Christy Williams, country director of WWF Myanmar.
Christy Williams, country director of WWF Myanmar.

Focus on law enforcement in Myanmar as it moves to crack down on wildlife trade

ASEAN+ November 12, 2018 08:17

By Khine Kyaw
The Nation
Yangon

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Calls for an end to growing wildlife trade in Myanmar’s border areas have resulted in triggering government action to continue its ban on all illegal wildlife sales across the nation, according to Christy Williams, country director of WWF Myanmar.



“We stand ready to support the Yangon region government’s ban on wildlife sales. The next step is to officially announce this ban nationally, so that the whole of Myanmar can be free of wildlife crime,” he said in an interview. Last month, Yangon became the first city in Southeast Asia to become “illegal wildlife trade free”. In every district and township in Yangon region, anyone caught selling or carrying illegal wildlife products will now face enforcement under the new Protection of Biodiversity and Protected Areas Law enacted in May this year.

“Now, we are working with Mandalay region. Hopefully, we can do the same thing in Mandalay soon, and will spread it to other parts of the country,” he said.

“The next step is to work collectively for the enforcement of the new law, which is very strong. You will go to jail if you are found with any wildlife product in hand, according to the new law. It is very tough, and we need to cooperate to enforce it.”

He expects the rule of the new law to be approved by the Union Parliament by early next year, as the final round of discussions should be completed by November 15.

The sales of products from protected wildlife species have been illegal in Myanmar since 1994 but the law has not been enforced. The new law includes a mandatory prison sentence for poaching or trade in completely protected species or species protected under the Convention on International Trade in Endangered Species of Wild Fauna and Flora (CITES). “It is really important to enforce the law and regulations at Customs checkpoints to make sure that the message is conveyed to tourists as they come in. There should be enough warning to people that they should not buy any wildlife product during their visit,” he said.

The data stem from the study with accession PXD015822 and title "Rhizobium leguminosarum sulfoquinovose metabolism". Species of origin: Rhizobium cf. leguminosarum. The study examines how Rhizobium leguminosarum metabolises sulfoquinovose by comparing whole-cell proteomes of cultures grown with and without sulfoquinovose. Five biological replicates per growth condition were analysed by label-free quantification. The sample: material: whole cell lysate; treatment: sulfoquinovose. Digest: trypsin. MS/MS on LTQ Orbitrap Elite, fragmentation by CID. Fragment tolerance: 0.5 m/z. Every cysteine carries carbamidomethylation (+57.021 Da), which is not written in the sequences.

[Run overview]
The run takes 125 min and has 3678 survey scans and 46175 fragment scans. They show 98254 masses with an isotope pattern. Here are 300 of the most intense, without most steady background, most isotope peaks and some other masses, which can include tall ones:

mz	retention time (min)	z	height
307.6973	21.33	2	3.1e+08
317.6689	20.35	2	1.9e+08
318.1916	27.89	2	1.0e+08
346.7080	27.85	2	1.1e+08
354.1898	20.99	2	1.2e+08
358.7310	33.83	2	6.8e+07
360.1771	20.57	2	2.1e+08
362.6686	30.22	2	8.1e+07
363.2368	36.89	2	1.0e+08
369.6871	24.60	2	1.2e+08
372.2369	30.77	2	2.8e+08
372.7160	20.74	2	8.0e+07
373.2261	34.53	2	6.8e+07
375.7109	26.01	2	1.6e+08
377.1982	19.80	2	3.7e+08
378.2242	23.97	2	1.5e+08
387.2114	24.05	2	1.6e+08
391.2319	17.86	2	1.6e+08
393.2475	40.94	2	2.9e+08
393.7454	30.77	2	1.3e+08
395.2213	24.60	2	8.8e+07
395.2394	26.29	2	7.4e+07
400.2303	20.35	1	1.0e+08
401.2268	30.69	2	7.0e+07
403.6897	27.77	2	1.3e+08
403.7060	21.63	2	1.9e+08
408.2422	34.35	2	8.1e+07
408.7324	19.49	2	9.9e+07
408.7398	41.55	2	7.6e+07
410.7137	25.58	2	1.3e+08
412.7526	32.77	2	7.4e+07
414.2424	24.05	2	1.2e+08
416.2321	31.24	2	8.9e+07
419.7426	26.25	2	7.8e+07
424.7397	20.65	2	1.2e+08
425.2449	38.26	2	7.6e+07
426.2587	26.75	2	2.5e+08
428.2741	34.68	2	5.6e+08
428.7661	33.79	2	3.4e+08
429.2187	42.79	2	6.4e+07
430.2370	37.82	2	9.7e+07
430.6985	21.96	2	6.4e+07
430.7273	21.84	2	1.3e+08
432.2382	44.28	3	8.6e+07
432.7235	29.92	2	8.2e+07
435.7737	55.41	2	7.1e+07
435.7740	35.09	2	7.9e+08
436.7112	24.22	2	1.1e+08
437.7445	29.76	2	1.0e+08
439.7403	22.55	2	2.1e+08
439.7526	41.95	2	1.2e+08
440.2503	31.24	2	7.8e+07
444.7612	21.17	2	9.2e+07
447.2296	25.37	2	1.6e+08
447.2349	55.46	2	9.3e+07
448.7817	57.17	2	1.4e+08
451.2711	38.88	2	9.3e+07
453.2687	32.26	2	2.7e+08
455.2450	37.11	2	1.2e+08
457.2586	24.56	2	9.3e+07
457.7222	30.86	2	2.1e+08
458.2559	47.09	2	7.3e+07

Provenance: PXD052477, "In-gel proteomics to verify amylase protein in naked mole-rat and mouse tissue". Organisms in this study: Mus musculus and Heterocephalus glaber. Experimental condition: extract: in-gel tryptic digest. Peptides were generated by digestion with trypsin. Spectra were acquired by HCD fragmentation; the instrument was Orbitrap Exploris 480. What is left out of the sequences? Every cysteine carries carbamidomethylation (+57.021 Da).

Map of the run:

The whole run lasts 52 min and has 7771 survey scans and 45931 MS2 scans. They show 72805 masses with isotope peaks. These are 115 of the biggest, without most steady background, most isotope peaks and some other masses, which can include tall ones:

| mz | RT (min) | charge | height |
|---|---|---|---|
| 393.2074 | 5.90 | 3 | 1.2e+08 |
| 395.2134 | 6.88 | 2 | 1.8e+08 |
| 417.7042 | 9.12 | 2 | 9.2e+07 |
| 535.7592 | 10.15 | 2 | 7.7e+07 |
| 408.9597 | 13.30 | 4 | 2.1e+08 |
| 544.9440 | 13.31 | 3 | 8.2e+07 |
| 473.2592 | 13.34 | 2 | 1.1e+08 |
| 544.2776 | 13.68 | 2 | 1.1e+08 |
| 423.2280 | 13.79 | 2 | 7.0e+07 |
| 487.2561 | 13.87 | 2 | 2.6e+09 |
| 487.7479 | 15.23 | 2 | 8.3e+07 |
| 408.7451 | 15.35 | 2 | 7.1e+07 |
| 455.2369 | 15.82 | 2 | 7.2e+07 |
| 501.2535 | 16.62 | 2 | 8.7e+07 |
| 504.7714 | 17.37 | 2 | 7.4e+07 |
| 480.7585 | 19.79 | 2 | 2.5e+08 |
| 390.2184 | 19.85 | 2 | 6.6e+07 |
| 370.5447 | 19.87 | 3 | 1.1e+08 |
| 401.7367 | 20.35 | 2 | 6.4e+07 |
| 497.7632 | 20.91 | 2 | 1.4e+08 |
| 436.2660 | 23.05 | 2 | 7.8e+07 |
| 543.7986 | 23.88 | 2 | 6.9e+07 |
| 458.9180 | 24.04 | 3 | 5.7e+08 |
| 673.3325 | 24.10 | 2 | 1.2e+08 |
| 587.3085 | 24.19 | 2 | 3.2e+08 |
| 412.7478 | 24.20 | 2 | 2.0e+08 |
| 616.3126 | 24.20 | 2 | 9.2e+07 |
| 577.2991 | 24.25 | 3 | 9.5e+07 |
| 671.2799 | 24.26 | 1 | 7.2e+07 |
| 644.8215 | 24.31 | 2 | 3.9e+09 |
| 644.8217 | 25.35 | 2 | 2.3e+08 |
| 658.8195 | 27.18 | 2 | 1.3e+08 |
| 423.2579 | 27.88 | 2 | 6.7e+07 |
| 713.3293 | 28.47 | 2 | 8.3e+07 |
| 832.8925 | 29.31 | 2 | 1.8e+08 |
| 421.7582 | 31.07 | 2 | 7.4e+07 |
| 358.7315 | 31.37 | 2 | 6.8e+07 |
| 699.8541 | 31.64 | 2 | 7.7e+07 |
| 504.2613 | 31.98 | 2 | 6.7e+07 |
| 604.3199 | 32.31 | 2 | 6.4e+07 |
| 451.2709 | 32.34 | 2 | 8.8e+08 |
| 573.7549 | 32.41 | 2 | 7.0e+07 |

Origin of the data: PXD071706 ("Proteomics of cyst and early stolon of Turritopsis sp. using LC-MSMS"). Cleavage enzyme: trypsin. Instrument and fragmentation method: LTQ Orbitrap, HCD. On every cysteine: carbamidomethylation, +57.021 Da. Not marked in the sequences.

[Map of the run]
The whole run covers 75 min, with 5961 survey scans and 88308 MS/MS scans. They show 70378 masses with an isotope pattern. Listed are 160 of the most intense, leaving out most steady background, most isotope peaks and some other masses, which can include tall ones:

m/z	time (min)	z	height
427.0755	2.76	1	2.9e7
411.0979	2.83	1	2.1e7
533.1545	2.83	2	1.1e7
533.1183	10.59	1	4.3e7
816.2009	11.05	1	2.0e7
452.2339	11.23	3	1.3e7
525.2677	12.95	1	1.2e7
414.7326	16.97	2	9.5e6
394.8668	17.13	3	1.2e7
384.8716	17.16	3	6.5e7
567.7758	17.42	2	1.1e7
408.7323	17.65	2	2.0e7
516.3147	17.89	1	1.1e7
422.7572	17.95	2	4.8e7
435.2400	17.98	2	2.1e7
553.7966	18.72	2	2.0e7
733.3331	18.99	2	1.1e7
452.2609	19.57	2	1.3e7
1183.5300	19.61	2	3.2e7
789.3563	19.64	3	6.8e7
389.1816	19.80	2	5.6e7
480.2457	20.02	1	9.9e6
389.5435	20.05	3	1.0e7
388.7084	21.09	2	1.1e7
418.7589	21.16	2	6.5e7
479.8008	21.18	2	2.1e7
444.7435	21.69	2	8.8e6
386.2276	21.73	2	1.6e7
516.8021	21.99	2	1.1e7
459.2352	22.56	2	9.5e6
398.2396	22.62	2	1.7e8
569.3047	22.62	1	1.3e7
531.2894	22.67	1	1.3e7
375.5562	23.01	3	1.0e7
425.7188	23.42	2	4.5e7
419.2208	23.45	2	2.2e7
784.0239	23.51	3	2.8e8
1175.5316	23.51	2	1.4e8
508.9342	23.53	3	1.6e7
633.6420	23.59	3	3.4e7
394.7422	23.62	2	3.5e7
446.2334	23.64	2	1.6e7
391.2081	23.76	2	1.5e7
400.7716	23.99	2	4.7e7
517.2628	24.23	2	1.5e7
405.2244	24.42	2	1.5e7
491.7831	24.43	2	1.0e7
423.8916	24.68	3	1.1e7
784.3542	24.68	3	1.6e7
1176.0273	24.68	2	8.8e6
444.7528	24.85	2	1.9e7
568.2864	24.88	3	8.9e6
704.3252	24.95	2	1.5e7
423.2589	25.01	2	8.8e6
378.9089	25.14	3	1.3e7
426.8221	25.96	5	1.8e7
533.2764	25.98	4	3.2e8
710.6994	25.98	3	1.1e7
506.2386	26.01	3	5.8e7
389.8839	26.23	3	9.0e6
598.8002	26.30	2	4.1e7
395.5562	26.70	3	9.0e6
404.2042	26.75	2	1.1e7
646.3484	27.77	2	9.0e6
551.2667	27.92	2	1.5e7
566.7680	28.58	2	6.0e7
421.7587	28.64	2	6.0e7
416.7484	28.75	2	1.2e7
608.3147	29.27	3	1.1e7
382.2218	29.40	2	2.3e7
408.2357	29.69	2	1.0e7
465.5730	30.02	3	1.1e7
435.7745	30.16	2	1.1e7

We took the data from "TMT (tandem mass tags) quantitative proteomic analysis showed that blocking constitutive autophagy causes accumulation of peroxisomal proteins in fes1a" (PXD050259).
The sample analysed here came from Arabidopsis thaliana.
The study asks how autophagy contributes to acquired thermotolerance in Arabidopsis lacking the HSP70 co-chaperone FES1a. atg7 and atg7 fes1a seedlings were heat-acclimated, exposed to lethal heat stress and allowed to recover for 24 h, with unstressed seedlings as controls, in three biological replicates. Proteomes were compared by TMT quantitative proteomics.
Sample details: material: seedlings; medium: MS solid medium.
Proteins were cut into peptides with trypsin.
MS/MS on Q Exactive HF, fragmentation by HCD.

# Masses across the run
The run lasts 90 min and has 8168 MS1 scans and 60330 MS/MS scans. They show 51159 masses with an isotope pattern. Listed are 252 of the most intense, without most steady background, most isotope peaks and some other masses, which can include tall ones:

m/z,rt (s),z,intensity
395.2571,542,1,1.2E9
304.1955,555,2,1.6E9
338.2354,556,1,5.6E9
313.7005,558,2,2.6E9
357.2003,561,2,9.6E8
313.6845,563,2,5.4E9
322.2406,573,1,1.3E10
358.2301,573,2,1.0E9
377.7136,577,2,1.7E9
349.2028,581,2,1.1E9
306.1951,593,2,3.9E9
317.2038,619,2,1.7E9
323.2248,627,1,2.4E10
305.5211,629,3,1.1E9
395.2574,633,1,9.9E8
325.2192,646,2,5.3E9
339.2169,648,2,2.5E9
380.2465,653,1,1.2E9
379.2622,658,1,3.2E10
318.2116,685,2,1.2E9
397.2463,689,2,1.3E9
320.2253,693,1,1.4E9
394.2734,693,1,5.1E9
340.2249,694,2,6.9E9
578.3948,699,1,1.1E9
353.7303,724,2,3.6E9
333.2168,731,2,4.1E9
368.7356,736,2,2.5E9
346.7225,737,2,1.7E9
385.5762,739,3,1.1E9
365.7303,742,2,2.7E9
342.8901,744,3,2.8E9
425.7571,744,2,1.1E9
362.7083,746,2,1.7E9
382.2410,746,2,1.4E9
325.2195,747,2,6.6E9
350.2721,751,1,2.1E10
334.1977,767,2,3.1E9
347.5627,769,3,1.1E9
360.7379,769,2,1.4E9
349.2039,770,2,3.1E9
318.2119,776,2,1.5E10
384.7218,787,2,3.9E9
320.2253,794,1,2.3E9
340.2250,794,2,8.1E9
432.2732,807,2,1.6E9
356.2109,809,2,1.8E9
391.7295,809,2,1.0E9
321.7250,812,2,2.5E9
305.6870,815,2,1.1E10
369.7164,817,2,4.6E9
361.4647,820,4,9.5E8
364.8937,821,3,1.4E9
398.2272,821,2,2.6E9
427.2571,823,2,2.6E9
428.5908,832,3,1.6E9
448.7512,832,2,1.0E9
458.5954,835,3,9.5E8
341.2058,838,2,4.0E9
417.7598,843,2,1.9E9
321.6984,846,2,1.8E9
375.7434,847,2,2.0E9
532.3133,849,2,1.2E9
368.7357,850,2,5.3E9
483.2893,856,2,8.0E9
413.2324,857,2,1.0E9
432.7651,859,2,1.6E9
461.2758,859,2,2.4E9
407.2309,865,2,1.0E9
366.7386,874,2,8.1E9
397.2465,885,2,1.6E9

“It does not seem like a big crime but we need to raise awareness about it, especially at international airports.”

Williams stressed the importance of raising awareness at international gateways, as a lot of people are not aware that it is illegal. In November 2017, WWF Myanmar conducted an illegal wildlife product identification training at Yangon International Airport. The training courses were designed to train the airport’s management team on identifying ivory and other illegal wildlife trade products so they can monitor the shops within the terminals.

According to Williams, Asia World, a private port terminal which currently handles the highest volume of containers in Myanmar, is also committed to work with the authorities to implement illegal wildlife trade detection and enforcement measures at its facilities.

“Not enough Myanmar people clearly understand the impact of wildlife trade, including elephant poaching. Endangered species may become extinct due to activities of smugglers who are trying to meet the demand in China and the Golden Triangle,” he said.

In this regard, the WWF is working with regional authorities and related ministries to stop elephant poaching in two major regions – Bago and Ayeyarwady.

Until the last five months when the organisation started its efforts to end poaching on the ground, at least one elephant used to be killed in Myanmar every week. Elephant skin, tail hair, teeth and ivory are sold at tourist spots, markets in Yangon and Mandalay, and an illegal market in the Golden Triangle. “We are really successful because it is now over 140 days without any elephant poaching in those notorious areas,” he said.

“We are also observing the markets along the border with China and the Thai-Laos border, looking at the illegal wildlife trade that is going on and highlighting the need to shut down those markets.”

Williams, however, admitted that it would be very hard to crack down on illegal wildlife trade because some trading areas are not under the government’s control, as they are controlled by some ethnic armed groups.

“At this point, it is very difficult to fight the smugglers in such areas. It is a very complex situation. One thing that can be done is to block wildlife products on the way, before they enter the illegal markets, and another is to stop the poaching on the ground. Eventually, we will have to talk to the ethnic groups about the illegal trade and find ways together to stop it,” he said.

He considered the lack of staff at the natural conservation and wildlife protection division as a big challenge to crack down on illegal trade. 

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